New rumors say Microsoft (MSFT) is in discussions to buy Mojang, the company behind Minecraft, a well-known video game that lets players create structures out of 3D blocks. The price is said to be more than $2 billion, according to The Wall Street Journal.
Such a deal would be interesting because Mojang founder Markus Persson has never been shy about displaying his differences with Microsoft. But $2 billion could make a big difference. The advantage to Persson and Mojang, which has resisted outside investment to stay independent is clear: That would be a lot of money to turn down, even when your company reportedly made $100 million last year in profit.
For Microsoft, the deal also makes sense. Buying the cross-platform game fits into the company's evolving strategy of focusing on consumers, devices and cloud computing. It has a long-standing interest in gaming, as the evolution of the Xbox console line shows. Games are a non-PC path into consumers' homes, and Microsoft has been widely successful in that regard.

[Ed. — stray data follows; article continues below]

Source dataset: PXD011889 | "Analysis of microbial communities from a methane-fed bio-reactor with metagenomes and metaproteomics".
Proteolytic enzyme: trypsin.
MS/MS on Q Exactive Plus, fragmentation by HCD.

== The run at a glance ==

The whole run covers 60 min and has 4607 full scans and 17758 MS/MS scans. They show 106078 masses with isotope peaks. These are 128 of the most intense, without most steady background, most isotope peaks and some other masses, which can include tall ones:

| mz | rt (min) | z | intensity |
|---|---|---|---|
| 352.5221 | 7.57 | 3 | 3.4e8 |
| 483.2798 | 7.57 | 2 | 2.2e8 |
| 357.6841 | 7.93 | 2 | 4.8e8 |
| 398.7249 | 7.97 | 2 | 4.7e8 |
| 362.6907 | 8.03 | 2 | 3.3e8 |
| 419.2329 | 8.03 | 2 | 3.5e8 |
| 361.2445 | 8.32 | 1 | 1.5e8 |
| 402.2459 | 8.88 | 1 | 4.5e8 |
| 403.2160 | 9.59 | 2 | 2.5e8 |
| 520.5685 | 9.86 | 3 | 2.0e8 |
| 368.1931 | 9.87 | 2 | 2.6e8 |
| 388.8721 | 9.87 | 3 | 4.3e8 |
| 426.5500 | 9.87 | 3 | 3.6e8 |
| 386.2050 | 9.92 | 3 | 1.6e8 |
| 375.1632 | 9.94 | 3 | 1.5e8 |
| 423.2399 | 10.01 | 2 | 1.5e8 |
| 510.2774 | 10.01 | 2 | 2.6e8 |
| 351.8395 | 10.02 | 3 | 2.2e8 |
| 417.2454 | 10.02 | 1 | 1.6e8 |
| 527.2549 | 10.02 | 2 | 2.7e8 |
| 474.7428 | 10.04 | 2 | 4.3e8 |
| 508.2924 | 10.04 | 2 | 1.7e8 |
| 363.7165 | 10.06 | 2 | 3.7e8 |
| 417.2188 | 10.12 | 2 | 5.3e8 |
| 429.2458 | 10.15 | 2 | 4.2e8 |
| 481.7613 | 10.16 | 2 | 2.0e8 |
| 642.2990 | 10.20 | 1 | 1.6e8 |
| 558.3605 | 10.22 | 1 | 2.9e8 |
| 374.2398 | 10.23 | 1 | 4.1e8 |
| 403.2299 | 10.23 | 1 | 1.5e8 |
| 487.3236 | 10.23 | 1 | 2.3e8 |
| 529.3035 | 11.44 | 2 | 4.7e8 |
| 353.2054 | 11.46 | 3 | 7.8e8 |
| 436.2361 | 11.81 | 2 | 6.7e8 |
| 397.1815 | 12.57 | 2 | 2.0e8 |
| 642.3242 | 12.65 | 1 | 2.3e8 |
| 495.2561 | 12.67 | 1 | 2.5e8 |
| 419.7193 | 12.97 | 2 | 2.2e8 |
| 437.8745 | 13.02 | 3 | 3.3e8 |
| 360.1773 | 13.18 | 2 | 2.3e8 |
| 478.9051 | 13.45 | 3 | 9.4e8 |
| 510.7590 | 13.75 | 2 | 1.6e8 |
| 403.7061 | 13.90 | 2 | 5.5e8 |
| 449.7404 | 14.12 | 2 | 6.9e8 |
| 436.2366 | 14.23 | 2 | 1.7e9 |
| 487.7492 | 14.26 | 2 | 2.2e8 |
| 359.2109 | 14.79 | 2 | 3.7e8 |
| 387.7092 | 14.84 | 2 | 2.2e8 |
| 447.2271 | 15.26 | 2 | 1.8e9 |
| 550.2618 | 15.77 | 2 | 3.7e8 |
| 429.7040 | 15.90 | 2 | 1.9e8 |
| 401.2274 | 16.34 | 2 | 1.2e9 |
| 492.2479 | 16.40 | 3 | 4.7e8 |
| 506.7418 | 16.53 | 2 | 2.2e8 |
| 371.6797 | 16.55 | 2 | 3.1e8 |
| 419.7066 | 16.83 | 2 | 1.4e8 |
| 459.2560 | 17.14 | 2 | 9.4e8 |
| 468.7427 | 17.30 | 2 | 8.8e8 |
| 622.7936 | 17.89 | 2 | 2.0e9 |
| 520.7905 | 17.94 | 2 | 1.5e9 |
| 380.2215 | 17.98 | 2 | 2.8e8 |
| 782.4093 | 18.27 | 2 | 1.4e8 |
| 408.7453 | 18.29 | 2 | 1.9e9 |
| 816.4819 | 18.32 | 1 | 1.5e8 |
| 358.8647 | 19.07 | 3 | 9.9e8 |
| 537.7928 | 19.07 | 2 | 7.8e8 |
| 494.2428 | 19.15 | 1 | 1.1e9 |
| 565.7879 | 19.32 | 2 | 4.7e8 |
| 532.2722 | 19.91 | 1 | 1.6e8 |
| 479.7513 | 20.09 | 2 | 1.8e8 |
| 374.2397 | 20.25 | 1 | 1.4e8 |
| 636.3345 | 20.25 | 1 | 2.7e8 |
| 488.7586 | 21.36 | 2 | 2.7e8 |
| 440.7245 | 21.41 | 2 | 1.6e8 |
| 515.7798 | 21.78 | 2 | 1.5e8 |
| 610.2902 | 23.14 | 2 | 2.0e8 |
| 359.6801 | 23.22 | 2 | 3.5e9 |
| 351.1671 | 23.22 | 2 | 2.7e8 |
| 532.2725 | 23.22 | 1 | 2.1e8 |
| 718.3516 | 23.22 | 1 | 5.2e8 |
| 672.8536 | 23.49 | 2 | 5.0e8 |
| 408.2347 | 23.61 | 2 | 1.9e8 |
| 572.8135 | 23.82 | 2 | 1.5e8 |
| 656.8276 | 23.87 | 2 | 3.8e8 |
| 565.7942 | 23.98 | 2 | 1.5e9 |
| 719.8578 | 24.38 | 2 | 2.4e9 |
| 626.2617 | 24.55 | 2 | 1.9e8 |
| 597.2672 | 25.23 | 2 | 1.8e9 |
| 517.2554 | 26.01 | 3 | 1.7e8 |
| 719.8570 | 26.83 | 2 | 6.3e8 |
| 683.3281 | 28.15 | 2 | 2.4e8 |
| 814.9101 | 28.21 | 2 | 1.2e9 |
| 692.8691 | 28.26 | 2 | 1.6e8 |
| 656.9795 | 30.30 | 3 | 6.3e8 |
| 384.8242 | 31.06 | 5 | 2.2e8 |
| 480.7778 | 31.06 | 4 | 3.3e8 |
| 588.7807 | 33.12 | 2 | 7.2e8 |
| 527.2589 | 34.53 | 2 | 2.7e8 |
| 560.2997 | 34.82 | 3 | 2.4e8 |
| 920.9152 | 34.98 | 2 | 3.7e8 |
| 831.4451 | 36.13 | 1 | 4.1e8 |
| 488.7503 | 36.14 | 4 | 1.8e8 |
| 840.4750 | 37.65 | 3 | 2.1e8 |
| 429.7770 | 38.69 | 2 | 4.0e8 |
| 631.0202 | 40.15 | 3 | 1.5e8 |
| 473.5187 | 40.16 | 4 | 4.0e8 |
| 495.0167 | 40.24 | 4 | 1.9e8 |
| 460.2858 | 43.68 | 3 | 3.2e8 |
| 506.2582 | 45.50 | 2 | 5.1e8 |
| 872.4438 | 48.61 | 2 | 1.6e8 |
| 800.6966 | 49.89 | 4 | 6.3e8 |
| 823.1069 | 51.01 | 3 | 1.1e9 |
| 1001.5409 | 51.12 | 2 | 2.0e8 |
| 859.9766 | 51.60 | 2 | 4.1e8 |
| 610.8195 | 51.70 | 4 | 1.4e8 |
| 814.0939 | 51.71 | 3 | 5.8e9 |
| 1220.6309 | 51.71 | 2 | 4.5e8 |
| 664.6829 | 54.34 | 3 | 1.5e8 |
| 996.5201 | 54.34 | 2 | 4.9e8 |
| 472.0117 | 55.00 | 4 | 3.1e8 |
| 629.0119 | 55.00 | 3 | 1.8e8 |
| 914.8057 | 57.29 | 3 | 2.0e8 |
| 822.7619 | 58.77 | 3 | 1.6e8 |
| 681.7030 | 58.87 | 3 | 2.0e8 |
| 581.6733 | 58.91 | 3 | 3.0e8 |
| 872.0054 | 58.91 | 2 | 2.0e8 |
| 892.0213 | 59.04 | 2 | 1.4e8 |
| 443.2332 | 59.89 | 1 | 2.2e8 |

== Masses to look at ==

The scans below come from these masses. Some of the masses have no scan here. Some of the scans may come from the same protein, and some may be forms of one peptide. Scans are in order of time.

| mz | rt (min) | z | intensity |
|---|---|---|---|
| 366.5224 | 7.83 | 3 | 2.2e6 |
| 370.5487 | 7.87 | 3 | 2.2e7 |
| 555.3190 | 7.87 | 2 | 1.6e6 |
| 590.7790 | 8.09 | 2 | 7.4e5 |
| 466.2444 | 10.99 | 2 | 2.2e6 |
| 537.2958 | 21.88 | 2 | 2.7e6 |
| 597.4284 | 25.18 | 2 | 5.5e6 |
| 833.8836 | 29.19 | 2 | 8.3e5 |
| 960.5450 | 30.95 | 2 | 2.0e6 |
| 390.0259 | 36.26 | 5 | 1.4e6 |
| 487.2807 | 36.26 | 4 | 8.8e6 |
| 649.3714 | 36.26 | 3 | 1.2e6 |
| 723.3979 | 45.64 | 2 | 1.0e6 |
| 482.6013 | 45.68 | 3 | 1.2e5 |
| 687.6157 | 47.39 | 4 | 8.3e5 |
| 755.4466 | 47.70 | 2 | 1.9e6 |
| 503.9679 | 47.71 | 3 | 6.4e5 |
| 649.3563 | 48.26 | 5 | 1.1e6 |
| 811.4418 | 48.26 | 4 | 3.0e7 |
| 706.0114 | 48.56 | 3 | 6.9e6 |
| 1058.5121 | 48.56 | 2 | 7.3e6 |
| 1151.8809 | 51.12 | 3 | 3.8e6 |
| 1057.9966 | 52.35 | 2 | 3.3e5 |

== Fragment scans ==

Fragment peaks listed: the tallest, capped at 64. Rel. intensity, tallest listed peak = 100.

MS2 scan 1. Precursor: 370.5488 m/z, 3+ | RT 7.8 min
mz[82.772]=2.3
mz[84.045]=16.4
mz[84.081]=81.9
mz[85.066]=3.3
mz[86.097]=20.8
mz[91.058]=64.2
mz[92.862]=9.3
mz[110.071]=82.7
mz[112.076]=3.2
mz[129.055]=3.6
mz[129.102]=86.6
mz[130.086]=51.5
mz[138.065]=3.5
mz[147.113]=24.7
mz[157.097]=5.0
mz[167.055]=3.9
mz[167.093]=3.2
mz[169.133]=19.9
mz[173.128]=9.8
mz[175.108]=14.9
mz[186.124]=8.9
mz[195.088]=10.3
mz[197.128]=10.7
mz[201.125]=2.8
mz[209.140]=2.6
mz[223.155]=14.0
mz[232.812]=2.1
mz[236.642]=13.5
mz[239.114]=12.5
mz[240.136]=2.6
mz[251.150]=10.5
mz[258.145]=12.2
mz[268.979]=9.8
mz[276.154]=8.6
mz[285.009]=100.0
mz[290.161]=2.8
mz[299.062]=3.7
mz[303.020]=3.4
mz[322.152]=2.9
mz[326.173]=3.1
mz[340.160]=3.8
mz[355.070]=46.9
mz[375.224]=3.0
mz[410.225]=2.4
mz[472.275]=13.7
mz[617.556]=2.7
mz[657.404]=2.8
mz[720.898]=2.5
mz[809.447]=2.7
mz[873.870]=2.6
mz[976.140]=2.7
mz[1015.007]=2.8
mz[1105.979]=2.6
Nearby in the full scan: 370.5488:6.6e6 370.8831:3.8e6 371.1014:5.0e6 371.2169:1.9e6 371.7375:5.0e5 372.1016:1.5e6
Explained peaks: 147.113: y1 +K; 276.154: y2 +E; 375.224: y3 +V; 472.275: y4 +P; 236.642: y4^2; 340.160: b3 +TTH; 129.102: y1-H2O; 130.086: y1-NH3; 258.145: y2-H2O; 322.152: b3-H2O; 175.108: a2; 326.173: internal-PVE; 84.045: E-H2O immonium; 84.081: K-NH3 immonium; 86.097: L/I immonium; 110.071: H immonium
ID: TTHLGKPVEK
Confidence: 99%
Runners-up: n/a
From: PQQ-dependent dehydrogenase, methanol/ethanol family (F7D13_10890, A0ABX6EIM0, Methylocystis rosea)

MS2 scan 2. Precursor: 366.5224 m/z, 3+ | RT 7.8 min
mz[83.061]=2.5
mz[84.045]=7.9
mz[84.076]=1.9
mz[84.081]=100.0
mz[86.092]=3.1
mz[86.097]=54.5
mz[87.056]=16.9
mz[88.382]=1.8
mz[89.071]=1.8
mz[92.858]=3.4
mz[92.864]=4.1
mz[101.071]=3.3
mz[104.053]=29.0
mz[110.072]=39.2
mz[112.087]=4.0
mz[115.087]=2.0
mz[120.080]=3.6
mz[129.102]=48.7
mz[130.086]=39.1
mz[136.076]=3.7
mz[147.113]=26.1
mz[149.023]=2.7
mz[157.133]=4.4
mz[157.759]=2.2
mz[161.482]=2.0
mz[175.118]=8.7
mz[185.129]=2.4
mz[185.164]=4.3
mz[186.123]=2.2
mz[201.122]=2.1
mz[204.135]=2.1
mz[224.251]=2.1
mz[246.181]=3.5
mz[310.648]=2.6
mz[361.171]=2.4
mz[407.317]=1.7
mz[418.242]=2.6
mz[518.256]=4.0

Plus, Microsoft has invested in major gaming titles before, as when it bought the Halo franchise. Here are some of the draws Minecraft has for Microsoft:
- Minecraft is strongly popular with younger users, a demographic that's critical to consumer electronics and software.
- The potential for taking popular titles and finding ways to make them available on mobile platforms could open a lot of doors for Microsoft, which has repeatedly flopped in the market. Mobile versions of Minecraft already exist.
- The multidevice support in mobile also fits in with Microsoft's new approach of making some of its critical mobile software available on more than just Windows Phone.
- If the $100 million profit estimate is accurate, the purchase could add solid additional money to Microsoft's bottom line.
The interesting question is how Microsoft would further develop its interests as time goes on. Small companies that can break through and create popular titles might suddenly find themselves attractive acquisition targets.